Zhejiang Province has been a leader in the development of the private sector in China since its reform and opening began a quarter-century ago. Assets of private enterprises in the province as of the end of last year were 310.0 billion yuan (US$37.4 billion), while the year’s sales and earnings totaled 375.7 billion yuan (US$45.3 billion) and 18.9 billion yuan (US$2.3 billion), respectively. Private enterprises exported US$7.94 billion worth of products, about 22.6 percent of total exports.
The Chinese government has affirmed the importance of the private sector in recent years. Private enterprises now are allowed to do business in infrastructure, public service and other previously off-limits areas. The government has also promised to grant private enterprise equal treatment with state-owned and foreign-funded enterprises.
These measures boost the development of the private sector nationwide, which means that Zhejiang’s comparative advantage is shrinking as many provinces, autonomous regions and municipalities catch up and more transnational companies enter the Chinese market.
The seven NPC deputy/entrepreneurs agreed that Zhejiang must improve its core competitive ability rather than attempt to wage a price war against other areas.
Most Zhejiang entrepreneurs launch their businesses by imitating others’ products, they said. This is patent infringement, a problem that has gained greater attention since China joined the WTO in 2001.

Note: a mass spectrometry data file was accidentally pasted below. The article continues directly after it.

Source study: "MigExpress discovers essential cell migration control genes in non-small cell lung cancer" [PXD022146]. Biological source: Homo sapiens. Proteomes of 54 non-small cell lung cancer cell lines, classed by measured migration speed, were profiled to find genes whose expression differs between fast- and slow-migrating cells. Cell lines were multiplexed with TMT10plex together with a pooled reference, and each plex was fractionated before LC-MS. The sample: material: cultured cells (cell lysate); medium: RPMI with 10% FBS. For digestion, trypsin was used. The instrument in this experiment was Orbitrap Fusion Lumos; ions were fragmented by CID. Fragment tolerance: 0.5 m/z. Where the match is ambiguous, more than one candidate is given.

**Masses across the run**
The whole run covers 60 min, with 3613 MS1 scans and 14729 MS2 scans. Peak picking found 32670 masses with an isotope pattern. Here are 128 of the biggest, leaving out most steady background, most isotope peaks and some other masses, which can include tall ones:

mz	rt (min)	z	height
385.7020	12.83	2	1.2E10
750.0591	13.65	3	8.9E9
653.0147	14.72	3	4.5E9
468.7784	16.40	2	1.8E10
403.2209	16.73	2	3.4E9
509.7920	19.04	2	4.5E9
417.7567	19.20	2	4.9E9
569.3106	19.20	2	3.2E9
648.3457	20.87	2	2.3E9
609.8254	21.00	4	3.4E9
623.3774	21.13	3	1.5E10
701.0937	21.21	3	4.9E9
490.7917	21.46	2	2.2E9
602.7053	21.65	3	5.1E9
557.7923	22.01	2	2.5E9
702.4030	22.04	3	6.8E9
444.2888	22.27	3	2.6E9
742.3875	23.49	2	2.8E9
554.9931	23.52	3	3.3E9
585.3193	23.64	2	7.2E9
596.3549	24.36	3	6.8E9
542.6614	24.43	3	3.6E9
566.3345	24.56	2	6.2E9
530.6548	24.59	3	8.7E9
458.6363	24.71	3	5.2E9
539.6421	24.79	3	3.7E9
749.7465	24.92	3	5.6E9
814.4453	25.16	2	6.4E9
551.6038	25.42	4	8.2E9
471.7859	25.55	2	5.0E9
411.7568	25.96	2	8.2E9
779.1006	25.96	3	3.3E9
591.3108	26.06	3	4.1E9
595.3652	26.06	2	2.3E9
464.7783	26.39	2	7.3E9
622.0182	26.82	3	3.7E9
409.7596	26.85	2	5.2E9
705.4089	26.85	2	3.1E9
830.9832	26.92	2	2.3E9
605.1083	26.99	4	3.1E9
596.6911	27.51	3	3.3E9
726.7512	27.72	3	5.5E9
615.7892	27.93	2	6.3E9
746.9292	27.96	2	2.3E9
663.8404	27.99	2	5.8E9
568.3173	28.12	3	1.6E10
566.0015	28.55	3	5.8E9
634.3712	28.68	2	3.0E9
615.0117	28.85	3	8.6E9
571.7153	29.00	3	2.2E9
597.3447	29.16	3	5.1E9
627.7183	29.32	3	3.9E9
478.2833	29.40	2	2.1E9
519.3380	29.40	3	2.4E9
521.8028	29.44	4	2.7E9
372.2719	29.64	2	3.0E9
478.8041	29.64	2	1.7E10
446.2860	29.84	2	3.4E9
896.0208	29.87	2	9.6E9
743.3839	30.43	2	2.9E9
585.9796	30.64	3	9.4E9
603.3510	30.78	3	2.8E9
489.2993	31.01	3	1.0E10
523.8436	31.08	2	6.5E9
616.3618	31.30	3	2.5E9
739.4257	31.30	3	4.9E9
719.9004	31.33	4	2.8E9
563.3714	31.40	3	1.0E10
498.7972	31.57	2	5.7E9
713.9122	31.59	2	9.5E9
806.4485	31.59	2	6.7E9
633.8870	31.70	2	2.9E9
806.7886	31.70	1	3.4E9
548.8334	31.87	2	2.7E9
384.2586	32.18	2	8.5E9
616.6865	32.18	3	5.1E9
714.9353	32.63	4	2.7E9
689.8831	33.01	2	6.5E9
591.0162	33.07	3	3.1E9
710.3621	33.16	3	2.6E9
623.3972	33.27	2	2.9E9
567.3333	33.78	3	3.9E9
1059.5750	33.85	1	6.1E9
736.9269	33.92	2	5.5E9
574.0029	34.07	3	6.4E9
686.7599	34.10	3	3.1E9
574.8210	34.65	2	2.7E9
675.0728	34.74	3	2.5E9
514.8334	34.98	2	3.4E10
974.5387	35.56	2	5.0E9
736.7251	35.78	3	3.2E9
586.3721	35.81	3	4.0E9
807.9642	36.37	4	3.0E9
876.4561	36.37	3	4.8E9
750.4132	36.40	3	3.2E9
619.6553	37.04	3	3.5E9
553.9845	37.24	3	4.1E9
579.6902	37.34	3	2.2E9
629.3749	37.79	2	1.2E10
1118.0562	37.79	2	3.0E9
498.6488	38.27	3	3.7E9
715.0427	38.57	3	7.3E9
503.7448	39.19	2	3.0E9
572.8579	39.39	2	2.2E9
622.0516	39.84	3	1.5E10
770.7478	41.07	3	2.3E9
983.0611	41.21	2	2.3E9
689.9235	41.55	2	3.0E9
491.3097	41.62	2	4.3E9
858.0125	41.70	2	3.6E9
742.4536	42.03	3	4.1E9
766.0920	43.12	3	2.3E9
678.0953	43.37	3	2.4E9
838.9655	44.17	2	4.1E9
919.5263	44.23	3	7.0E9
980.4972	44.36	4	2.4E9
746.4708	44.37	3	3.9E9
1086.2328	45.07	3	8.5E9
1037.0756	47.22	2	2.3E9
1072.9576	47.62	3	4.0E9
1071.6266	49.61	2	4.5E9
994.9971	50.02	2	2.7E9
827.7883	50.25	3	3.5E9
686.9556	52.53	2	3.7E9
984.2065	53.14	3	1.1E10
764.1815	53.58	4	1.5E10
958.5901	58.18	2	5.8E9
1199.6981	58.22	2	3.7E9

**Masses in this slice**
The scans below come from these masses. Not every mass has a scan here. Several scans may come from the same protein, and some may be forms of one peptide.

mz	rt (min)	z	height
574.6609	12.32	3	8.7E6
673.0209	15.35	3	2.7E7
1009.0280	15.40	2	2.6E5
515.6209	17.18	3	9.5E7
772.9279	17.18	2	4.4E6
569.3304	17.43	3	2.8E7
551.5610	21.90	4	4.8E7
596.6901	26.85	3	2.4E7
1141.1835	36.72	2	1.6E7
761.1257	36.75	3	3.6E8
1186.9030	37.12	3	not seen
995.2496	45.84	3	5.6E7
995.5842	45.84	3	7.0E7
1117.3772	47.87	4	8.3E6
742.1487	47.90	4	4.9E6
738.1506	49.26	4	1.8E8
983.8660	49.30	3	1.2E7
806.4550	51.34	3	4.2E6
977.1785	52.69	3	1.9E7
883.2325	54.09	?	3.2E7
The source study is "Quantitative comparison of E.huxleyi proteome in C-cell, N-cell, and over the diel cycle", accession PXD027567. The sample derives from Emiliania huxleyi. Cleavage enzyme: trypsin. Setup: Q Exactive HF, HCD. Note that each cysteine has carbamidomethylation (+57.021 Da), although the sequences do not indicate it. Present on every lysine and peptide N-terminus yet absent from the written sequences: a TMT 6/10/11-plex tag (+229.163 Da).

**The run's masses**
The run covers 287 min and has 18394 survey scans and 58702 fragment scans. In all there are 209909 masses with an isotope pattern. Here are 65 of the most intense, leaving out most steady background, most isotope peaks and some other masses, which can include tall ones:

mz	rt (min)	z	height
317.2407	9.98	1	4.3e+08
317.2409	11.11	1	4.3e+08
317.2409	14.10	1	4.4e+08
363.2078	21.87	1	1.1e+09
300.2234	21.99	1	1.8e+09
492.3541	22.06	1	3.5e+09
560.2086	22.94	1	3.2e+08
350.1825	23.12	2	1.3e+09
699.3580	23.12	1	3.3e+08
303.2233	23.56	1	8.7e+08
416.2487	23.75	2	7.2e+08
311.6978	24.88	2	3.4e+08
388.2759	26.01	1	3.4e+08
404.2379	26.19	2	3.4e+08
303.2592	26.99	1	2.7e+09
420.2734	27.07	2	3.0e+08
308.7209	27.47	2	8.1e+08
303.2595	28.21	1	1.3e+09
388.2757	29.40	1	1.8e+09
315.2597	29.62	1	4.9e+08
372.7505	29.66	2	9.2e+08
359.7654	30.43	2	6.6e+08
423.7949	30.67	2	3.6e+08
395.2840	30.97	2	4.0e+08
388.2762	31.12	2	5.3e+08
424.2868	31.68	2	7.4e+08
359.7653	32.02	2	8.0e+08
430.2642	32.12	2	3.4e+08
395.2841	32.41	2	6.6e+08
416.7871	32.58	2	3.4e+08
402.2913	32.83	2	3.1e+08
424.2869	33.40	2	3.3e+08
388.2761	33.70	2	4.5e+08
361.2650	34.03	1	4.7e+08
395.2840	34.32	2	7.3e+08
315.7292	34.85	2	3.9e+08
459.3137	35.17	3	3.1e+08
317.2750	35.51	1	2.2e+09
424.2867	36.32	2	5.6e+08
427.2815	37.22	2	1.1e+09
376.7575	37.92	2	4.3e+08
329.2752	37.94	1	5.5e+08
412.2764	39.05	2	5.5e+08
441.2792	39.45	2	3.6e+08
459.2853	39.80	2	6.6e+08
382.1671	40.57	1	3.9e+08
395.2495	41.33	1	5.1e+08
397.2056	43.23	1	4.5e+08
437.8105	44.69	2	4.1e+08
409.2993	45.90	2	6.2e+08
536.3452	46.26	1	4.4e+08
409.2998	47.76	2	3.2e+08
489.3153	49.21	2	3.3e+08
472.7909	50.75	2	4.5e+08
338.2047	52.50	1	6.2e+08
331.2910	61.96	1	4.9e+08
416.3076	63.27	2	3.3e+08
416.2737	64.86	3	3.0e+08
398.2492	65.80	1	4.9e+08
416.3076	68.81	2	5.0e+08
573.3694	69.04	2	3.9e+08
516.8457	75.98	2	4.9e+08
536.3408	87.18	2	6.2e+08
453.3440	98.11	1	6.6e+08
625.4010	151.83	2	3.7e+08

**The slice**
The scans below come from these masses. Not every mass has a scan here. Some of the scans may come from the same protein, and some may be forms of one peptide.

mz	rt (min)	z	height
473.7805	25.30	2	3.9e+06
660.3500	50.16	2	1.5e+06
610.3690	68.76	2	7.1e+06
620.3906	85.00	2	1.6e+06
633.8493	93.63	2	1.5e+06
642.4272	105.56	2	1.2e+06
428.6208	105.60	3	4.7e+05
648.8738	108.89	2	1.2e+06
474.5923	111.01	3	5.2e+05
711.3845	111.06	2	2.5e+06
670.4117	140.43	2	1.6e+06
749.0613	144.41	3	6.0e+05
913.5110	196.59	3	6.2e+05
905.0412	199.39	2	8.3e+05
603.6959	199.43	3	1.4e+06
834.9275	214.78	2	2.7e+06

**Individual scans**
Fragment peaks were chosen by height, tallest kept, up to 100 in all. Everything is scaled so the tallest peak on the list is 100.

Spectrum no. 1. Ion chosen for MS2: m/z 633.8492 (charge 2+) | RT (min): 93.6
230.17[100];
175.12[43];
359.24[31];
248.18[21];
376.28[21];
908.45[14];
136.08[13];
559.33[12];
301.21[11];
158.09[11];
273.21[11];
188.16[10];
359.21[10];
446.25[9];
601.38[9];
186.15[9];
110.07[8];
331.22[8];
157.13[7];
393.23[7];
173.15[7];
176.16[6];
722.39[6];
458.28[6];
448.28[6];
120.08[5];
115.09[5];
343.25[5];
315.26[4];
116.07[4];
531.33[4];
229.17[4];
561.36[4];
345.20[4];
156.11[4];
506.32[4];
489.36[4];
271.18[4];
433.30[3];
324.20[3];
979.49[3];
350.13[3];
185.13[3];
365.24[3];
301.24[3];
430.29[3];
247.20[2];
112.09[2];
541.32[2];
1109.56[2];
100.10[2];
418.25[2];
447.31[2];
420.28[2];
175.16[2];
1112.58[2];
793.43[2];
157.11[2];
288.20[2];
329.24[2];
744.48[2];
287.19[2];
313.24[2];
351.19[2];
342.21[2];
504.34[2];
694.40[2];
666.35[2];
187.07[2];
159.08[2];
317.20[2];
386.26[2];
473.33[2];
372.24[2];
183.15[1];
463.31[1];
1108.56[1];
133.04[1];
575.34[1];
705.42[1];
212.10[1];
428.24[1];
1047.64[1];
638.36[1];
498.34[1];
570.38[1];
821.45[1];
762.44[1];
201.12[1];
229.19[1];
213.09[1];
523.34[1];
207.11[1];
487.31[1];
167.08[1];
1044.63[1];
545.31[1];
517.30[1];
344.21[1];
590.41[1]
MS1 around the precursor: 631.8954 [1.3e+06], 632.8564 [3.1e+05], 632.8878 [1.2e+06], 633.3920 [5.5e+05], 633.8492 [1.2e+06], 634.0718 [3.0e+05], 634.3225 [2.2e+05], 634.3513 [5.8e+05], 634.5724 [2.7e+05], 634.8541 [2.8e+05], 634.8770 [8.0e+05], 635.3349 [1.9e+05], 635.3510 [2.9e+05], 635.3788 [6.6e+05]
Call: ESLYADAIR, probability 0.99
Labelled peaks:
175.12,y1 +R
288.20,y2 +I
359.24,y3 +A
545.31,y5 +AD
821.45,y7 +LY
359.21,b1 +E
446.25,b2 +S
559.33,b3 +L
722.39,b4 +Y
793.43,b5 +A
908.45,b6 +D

“Private enterprises should learn WTO rules, abide by them and make full use of them,” said Nan Cunhui, chairman of the board of Zhejiang Zhengtai Group. He said that private enterprises should hold their own patents. His company, for example, has opened a research and development institute overseas, hiring foreign experts to develop new products.
Nan was echoed by Lu Guanqiu, chairman of Wanxiang Group, a leading auto parts company. “In the first phase, they can introduce foreign advanced technology, then conduct independent R&D when they have adequate capital,” he suggested.
Chinese products are usually labor-intensive, and labor is relatively cheap. Low prices have won Chinese enterprises a huge chunk of the world market, but they have also led to a number of anti-dumping investigations and technical barriers.
To reduce such problems, Zhejiang’s stronger private enterprises have begun to turn to high-end products. Lu Guanqiu said that Wanxiang Group, for example, is considering producing pollution-free electric cars.
“Our next goal is to be integrated with international practice,” he added.
Private enterprises need to be innovative in systems and management as well as in technology, said Zong Qinghou, chairman of Wahaha Group.
The group also agreed that many private enterprises should accelerate plans to obtain financing in capital markets. Nowadays, many private enterprises have been listed on the stock market, where they have raised enough money for further development.
To expand their international markets, private enterprises must also consider adopting brand strategy.
“There is still a long way to catch up, but we have already begun international expansion,” said Li Rucheng, president of Youngor Group, a leading garment enterprise.
He said that skilled professionals are crucial for development. Currently, many private enterprises are still managed by family members, and his company plans to form a team of trained management personnel.
(China.org.cn by staff reporter Tang Fuchun, March 9, 2004)